Catherine Hall was established in 1475, by Robert Woodlark, D.D., chancellor of the university, and provost of King's College. There are six fellowships on the foundation, which may be increased or diminished in number, in proportion to the revenue of the college: there cannot be more than two fellows from any one county at the same time; and two of them at least must be in priest's and one in deacon's orders. There are eight other fellowships, in filling up six of which, "a preference is to be given to persons born in the city of York, if duly qualified." The scholarships are 43 in number, varying in value from £2 to £35 per annum each; thirteen are appropriated, and to several scholarships chambers rent-free are attached. The number of members on the boards is 223. The Buildings form three sides of a quadrangle, 180 feet by 120, the fourth side being open towards Trinity-street, and having iron palisades, and a piece of ground planted with lofty elm-trees; the front is towards the west, and has an elegant portico in the centre. The library, a very handsome room, was fitted up at the expense of Dr. Thomas Sherlock, Bishop of London, who bequeathed to the college his large and valuable collection, and also left a stipend for the librarian. Amongst eminent members and students have been Archbishops Sandys and Dawes; Bishops Overall, (who compiled a work called "The Convocation Book," wrote the sacramental part of the Church Catechism, and assisted in the translation of the Bible,) Brownrigg, Leng (author of the Cambridge Terence), Blackall, Hoadley, and Sherlock; John Bradford, the martyr; John Strype, the ecclesiastical historian and biographer; Ray, the naturalist; and Dr. John Lightfoot, the orientalist, and author of the Horæ Hebraicæ.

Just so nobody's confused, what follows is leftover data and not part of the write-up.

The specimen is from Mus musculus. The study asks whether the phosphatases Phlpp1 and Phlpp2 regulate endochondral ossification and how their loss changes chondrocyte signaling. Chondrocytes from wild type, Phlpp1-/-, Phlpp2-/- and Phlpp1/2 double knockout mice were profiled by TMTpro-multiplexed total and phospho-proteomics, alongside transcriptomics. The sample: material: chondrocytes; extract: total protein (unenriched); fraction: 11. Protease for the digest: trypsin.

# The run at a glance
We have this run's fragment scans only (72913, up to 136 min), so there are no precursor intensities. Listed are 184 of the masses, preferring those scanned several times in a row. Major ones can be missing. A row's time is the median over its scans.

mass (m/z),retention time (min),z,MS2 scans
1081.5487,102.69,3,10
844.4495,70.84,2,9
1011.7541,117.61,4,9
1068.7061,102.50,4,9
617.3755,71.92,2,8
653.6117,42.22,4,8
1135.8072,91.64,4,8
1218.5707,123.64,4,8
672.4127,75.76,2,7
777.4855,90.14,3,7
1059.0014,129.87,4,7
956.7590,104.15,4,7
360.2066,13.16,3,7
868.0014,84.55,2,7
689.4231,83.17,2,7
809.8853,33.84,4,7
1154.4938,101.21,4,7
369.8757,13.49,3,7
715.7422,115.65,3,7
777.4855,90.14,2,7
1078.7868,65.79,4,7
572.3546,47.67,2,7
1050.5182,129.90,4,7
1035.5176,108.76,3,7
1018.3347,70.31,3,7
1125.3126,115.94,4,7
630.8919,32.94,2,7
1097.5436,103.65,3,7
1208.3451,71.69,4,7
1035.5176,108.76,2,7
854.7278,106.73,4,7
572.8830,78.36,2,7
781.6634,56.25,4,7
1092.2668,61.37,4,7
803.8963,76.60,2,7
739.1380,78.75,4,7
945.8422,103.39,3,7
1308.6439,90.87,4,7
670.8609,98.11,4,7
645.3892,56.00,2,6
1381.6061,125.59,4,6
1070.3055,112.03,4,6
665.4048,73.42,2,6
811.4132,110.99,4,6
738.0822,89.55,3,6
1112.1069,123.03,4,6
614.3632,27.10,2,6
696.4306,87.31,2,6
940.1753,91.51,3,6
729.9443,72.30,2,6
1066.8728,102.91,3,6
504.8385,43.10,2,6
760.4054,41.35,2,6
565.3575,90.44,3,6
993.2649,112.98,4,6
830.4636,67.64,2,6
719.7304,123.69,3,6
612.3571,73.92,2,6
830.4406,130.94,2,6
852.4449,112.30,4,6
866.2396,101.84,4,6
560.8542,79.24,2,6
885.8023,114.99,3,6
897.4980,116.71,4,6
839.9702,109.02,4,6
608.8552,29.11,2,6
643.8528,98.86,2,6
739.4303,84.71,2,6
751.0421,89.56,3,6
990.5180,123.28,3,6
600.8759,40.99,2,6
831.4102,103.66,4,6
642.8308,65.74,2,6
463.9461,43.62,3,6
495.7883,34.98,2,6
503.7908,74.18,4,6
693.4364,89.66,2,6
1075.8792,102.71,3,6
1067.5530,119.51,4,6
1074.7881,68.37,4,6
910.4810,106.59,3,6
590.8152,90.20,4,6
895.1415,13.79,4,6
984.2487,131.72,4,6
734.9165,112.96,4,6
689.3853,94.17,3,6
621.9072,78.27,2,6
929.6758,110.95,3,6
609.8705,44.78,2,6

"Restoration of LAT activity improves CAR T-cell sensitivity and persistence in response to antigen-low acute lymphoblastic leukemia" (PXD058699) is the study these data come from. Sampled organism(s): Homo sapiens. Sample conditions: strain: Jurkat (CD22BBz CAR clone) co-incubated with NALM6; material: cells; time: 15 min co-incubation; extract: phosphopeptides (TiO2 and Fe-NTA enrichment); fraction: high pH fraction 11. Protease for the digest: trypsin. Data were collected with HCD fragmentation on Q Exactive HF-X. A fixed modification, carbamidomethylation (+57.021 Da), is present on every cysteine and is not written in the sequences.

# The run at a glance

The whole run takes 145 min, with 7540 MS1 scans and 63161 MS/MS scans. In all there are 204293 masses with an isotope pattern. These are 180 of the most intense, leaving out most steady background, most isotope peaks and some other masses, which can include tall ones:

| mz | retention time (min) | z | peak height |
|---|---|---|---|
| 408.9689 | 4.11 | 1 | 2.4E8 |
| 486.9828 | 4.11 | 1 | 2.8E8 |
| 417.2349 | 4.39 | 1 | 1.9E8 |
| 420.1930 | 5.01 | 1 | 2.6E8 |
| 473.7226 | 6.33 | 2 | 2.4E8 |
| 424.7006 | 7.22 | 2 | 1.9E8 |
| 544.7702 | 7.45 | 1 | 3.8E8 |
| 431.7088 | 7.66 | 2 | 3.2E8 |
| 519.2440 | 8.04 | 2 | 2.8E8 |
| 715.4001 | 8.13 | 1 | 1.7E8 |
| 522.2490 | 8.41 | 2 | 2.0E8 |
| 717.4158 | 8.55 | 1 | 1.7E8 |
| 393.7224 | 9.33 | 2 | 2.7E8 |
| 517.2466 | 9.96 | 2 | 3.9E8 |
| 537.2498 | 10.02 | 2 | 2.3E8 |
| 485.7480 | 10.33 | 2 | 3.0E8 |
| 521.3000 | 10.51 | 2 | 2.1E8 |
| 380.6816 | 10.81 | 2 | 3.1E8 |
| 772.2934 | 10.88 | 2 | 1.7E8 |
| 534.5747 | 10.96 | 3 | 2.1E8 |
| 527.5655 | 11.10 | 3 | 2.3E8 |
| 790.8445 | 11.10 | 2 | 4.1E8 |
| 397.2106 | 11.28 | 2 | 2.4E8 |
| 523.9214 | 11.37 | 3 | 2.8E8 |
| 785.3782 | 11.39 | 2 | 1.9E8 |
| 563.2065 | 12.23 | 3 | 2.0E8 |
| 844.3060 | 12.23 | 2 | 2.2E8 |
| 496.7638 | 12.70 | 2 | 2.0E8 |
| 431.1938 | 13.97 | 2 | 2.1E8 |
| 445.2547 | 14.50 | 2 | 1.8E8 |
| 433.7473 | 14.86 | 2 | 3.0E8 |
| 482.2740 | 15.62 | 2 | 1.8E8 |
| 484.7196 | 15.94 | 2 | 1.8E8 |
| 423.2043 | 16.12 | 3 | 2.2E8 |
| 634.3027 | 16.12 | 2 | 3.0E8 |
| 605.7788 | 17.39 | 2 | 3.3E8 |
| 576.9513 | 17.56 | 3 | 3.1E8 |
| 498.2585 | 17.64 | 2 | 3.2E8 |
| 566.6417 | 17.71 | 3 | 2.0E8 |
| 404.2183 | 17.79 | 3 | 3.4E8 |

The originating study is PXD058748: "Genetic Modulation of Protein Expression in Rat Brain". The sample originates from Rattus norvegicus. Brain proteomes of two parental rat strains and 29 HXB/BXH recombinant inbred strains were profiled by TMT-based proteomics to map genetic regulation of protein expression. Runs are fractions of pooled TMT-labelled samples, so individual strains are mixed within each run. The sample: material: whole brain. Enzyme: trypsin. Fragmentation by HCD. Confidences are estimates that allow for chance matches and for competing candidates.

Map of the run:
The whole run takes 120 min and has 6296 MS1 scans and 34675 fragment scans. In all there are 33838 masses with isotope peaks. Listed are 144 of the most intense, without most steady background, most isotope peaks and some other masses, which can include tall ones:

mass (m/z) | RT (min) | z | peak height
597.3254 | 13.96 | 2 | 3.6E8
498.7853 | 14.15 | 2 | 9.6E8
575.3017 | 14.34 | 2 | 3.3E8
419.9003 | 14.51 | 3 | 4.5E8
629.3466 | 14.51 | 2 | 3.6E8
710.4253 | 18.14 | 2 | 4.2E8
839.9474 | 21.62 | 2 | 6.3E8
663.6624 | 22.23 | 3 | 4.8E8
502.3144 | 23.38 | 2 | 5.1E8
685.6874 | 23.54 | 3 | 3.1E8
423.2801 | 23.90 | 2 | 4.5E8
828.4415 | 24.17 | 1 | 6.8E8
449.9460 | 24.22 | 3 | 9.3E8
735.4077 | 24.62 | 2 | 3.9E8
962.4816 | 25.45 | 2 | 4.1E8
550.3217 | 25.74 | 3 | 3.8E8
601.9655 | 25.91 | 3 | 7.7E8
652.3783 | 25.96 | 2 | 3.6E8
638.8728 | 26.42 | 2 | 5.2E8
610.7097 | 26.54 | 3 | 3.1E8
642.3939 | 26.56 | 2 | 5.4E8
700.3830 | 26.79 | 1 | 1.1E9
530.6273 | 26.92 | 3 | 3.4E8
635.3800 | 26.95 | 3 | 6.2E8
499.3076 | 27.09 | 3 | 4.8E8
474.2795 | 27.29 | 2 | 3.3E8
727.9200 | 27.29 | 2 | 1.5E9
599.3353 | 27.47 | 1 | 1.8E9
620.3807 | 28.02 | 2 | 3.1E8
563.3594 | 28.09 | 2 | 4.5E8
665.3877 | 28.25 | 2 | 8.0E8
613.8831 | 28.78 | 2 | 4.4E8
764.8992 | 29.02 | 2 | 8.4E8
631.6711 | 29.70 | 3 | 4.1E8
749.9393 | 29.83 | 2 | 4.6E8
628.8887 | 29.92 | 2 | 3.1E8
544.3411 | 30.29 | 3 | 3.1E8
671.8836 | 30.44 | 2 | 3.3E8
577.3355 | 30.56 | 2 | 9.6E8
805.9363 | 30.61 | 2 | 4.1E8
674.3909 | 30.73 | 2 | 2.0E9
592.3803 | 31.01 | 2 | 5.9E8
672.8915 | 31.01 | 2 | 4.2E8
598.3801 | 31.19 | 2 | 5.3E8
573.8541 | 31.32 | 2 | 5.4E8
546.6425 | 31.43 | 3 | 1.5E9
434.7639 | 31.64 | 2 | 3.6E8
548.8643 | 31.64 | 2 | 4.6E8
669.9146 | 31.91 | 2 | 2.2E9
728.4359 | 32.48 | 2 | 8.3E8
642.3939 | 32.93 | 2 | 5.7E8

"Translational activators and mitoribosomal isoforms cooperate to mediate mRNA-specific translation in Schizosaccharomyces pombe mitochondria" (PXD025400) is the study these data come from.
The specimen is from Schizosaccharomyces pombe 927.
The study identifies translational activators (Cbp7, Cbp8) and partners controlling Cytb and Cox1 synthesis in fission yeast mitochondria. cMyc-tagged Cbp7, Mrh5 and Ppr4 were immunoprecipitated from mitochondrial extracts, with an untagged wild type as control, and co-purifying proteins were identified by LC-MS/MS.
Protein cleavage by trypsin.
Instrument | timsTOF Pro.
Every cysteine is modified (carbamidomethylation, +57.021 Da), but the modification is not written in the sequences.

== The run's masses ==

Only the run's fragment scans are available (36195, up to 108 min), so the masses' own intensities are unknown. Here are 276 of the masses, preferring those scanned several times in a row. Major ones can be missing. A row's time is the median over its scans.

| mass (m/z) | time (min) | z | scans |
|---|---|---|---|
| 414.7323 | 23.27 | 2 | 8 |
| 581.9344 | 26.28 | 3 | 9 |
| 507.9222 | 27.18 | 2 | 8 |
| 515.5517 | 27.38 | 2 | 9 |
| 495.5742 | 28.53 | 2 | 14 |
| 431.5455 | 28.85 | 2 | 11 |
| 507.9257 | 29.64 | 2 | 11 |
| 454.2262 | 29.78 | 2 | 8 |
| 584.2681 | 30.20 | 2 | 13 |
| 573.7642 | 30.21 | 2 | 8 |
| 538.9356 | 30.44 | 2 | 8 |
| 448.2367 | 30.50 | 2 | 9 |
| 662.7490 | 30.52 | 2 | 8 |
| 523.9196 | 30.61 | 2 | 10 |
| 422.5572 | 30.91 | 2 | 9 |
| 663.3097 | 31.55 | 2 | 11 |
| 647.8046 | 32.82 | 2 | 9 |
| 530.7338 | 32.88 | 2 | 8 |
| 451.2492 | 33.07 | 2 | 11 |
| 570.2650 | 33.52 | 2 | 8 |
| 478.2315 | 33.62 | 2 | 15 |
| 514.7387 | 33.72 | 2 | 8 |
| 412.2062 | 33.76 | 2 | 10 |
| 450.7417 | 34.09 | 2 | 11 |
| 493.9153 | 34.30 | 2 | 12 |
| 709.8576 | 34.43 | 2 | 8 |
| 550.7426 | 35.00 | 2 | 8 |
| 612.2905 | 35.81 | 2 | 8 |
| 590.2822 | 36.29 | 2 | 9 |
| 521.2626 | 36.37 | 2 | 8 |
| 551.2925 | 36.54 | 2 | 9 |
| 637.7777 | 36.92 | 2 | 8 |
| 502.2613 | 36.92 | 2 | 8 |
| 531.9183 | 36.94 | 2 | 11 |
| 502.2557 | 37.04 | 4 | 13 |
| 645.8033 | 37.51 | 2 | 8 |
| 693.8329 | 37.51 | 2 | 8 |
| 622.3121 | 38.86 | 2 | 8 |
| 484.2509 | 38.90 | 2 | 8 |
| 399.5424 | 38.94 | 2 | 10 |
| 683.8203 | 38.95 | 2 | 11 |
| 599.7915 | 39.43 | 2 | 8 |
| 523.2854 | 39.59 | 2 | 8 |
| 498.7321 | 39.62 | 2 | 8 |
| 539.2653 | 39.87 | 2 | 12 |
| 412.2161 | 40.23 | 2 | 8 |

Jesus College was founded by John Alcock, Bishop of Ely, in 1496, on the site of a Benedictine nunnery, established about the year 1130, and dedicated to the Virgin Mary, St. John the Baptist, and the Virgin St. Rhadegund, the endowment of which was augmented by Malcolm, fourth king of Scotland, and the possessions of which, on its dissolution in the reign of Henry VII., were granted to the bishop. There are sixteen foundation fellowships: eight of the fellows are to be natives of the northern, and eight of the southern counties, and six in priest's orders; and by a late statute, granted by the Bishop of Ely, and with the king's licence, the society has been empowered to elect fellows from any part of England and Wales, without restriction. On each vacancy the master and fellows nominate two candidates, of whom the Bishop appoints one. There is one fellowship to which the bishop has an exclusive right both to nominate and appoint; he is also visiter, and appoints the master. The college has 46 scholarships and exhibitions, varying in value from £9 to £70 per annum, and of which 27 are appropriated. The number of members on the boards of the college at the present time is 197.